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Chapter 11 Can't Protect Companies Who Break Covenant of Good Faith

Published:  December 18, 2017

U.S. Bankruptcy Court Judge Joan N. Feeney has ruled that an at-will employee who filed a whistleblower complaint against her employer was entitled to severance and can seek benefits against the employer’s Chapter 11 (bankruptcy) estate.

Christine Briggs, a pro se claimant, was an at-will employee at Genesys Research Institute (“GRI”). While employed, Briggs along with several colleagues filed written complaints with the Attorney General’s Office (“AG”) claiming GRI was misappropriating funds.  In 2014 GRI laid off several employees and informed them that they would be reimbursed for unused vacation and sick time.  GRI also adopted the severance policy of the previous company it took over.  Under this adopted severance policy GRI, at its sole discretion, decides whether to provide severance to laid off employees or not. Briggs alleged that only employees who did not file written complaints with the AG’s office were selected to receive severance.  Briggs argued this phenomenon reflects a lack of good faith based decision making and therefore it should not stand.

Harold B. Murphy, GRI’s trustee, objected to Briggs claim.  Murphy alleged that the decision to give severance to employees was at the sole discretion of GRI.  Additionally, at the bankruptcy trial Murphy presented no evidence to rebut the claims made by Briggs.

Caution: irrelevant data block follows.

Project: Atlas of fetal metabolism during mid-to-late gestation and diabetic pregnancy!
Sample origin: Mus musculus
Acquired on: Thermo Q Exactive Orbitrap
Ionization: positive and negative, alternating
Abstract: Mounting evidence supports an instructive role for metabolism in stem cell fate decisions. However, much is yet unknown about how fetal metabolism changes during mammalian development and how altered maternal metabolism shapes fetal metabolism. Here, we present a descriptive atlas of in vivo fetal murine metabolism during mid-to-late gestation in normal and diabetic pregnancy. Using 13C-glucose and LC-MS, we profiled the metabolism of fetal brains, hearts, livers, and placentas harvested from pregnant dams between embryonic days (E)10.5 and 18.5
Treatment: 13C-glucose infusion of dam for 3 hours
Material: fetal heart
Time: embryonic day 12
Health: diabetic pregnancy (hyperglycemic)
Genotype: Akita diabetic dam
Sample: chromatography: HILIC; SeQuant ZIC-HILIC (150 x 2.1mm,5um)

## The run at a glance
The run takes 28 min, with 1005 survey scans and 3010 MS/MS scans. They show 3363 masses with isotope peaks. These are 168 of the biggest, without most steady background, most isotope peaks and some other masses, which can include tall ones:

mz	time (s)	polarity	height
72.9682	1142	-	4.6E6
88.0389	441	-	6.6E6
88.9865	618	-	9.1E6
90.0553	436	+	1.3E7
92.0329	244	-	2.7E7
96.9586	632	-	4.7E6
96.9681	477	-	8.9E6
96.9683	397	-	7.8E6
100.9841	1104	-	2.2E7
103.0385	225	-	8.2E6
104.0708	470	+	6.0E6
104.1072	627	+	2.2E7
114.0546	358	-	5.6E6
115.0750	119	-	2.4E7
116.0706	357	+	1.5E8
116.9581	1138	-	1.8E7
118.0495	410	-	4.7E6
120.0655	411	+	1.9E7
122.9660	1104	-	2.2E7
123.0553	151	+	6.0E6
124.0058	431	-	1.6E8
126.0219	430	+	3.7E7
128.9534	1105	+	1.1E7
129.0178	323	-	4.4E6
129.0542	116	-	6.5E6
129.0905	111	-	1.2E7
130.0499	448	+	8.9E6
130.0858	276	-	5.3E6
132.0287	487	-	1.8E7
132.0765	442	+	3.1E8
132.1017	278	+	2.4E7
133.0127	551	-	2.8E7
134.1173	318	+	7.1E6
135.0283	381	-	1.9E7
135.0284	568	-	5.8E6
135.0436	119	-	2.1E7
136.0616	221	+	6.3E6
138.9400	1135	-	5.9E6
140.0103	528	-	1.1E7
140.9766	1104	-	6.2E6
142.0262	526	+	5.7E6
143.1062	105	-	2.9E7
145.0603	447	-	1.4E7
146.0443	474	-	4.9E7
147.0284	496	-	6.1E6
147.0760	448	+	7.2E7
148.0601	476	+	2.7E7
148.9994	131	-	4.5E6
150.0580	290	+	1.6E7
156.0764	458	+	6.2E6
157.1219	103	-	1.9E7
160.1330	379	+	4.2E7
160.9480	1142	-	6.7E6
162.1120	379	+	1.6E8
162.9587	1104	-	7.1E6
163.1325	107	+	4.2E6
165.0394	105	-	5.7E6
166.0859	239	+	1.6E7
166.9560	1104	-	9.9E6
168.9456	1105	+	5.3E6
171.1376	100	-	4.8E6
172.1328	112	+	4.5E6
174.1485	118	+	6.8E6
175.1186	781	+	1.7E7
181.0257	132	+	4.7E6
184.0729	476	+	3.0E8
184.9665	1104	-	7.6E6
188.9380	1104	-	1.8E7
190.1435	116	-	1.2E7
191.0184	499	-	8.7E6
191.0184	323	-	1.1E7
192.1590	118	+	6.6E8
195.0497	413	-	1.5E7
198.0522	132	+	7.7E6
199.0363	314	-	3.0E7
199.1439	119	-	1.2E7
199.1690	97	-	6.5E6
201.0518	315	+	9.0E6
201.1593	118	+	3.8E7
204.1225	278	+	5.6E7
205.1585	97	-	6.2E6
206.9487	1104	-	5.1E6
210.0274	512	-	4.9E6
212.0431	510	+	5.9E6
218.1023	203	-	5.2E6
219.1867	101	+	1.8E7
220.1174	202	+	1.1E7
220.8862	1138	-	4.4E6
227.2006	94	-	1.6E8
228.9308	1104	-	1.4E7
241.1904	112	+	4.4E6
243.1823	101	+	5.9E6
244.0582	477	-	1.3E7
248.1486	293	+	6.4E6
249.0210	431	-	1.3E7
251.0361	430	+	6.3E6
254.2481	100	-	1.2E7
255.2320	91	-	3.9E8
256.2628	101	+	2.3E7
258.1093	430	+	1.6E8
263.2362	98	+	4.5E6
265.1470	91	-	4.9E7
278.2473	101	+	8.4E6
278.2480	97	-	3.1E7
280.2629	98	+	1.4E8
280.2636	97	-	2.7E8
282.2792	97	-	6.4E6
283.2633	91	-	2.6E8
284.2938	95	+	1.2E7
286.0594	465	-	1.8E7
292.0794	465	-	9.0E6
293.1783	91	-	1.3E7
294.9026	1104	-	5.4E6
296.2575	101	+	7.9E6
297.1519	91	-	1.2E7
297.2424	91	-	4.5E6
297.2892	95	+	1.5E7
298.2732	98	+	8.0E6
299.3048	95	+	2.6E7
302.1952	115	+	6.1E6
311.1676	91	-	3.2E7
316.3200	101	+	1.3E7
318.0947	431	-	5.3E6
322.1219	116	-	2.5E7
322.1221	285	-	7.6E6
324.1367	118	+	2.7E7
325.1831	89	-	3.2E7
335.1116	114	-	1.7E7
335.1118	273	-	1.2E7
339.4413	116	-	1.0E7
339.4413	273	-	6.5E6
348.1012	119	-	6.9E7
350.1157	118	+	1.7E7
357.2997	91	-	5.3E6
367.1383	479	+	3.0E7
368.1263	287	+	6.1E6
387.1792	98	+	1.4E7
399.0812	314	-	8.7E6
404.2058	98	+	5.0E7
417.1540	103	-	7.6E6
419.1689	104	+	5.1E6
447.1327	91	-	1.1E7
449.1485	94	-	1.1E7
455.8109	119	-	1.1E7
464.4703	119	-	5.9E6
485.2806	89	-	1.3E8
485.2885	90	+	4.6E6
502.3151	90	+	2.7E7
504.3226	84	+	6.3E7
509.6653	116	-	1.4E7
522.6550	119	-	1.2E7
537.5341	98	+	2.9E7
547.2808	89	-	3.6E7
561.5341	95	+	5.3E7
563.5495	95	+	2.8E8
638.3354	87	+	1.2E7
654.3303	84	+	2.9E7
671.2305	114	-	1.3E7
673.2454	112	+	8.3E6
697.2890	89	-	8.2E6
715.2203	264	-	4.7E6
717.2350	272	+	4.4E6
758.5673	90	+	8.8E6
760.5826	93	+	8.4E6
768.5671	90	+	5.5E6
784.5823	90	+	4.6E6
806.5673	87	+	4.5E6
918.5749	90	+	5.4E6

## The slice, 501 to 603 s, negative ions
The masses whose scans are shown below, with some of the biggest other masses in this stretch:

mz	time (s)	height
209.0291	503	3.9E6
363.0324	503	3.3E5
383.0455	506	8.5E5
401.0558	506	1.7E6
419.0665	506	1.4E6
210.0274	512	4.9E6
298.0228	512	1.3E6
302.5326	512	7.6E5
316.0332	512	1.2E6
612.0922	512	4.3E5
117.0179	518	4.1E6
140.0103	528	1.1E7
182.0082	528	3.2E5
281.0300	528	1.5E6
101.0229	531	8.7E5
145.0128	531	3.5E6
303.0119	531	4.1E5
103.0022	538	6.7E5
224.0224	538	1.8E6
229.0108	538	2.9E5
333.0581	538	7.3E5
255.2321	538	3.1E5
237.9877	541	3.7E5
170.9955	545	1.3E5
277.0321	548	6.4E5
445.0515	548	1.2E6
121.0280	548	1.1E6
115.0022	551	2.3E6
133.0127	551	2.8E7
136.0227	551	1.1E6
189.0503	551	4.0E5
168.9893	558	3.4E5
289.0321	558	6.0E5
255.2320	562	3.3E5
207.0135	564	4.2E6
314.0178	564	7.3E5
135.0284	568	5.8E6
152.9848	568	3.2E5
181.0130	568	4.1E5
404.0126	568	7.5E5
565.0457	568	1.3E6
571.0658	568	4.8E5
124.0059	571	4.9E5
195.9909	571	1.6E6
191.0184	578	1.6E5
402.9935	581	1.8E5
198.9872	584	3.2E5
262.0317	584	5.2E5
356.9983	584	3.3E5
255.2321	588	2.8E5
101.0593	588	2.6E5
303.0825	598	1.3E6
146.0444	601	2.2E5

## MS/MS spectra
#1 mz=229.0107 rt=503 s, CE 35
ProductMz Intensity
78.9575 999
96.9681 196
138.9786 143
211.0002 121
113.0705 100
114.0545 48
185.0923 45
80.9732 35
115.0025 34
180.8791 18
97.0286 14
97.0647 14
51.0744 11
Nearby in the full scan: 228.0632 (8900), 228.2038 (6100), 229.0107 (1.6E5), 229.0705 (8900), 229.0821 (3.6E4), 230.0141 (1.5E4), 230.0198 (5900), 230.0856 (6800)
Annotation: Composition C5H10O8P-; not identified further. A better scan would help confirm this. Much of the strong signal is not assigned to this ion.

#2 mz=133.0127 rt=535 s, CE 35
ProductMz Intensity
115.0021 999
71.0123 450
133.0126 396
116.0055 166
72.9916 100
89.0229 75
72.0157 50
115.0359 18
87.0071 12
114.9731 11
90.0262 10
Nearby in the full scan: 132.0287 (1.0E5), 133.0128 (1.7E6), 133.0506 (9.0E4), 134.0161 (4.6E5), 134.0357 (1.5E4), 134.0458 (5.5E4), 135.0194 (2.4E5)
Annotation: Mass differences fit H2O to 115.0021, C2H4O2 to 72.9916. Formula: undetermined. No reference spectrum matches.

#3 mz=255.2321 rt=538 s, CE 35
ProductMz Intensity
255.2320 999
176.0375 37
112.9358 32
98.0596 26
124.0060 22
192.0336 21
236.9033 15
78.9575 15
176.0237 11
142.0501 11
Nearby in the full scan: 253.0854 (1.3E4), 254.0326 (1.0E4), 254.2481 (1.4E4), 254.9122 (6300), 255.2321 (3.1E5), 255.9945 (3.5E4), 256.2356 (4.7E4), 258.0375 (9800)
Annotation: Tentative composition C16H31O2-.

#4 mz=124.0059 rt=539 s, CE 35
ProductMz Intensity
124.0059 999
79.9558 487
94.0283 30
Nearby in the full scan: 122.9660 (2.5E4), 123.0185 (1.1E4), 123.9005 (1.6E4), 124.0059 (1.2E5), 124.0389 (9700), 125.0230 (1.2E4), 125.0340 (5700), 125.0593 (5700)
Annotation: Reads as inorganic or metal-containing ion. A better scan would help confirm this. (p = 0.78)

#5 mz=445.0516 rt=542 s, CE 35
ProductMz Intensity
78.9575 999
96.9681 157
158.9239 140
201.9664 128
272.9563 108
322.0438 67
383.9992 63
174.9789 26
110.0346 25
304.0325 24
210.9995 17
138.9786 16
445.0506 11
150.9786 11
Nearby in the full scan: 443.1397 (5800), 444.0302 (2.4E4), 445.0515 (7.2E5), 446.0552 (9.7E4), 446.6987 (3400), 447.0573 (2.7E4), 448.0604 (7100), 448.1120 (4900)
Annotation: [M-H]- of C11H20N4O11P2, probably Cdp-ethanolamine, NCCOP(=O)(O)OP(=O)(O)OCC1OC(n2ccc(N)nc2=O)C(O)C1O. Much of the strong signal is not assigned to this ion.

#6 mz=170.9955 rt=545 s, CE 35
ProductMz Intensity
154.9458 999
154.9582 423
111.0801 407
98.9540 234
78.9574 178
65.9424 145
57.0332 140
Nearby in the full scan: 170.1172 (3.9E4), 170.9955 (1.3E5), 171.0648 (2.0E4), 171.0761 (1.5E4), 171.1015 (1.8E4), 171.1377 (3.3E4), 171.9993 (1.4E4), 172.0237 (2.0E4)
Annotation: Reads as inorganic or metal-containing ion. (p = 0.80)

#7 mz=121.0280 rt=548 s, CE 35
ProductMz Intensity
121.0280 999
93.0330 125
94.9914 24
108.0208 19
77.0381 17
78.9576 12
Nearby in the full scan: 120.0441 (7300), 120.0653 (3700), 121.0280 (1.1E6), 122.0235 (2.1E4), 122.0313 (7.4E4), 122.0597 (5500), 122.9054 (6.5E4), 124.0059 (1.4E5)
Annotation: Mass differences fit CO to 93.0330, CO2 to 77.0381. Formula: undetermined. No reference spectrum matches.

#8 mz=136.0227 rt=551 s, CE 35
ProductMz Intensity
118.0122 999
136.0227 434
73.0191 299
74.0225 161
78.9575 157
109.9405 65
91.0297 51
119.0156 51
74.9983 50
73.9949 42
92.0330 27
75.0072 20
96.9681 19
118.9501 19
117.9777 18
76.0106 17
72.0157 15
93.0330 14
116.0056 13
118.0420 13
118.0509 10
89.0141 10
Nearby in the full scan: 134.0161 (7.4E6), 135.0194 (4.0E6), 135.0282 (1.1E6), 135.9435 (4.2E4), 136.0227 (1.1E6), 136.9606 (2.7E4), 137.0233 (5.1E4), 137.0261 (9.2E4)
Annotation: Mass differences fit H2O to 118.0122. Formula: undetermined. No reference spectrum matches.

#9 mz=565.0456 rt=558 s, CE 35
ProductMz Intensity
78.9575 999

Judge Joan N. Feeney, found GRI’s decision, to not pay severance to those employees who filed a written complaint, failed to meet both the good faith and public policy carve-out of the at-will employee doctrine. Specifically, Feeney noted that “the complaint made by Briggs and her colleagues went beyond internal critical remarks and was not frivolous.”  Feeney added that the court took under consideration the Attorney General’s prompt investigation of the complaints filed by Briggs and her colleagues.  Under Feeney’s analysis, Briggs and her colleague’s conduct amounted to protected activity of which retaliatory conduct is an affront to the public as a whole.  Based on these facts, Judge Feeney ruled in favor of Briggs and severance pay was awarded.

This judicial decision suggests that the public policy exception to at-will employees can no longer be discounted as a high bar to meet.  Additionally, employers must be aware that this decision also sheds light on possible liability employers may incur for retaliating against employees at the post termination stage.  Furthermore, this is another case where writing into your policy that decisions will be made at the discretion of the company, is no longer satisfactory in the eyes of the court.

Should you have questions on this topic or other labor or employment related matters please contact the attorneys at Royal, P.C.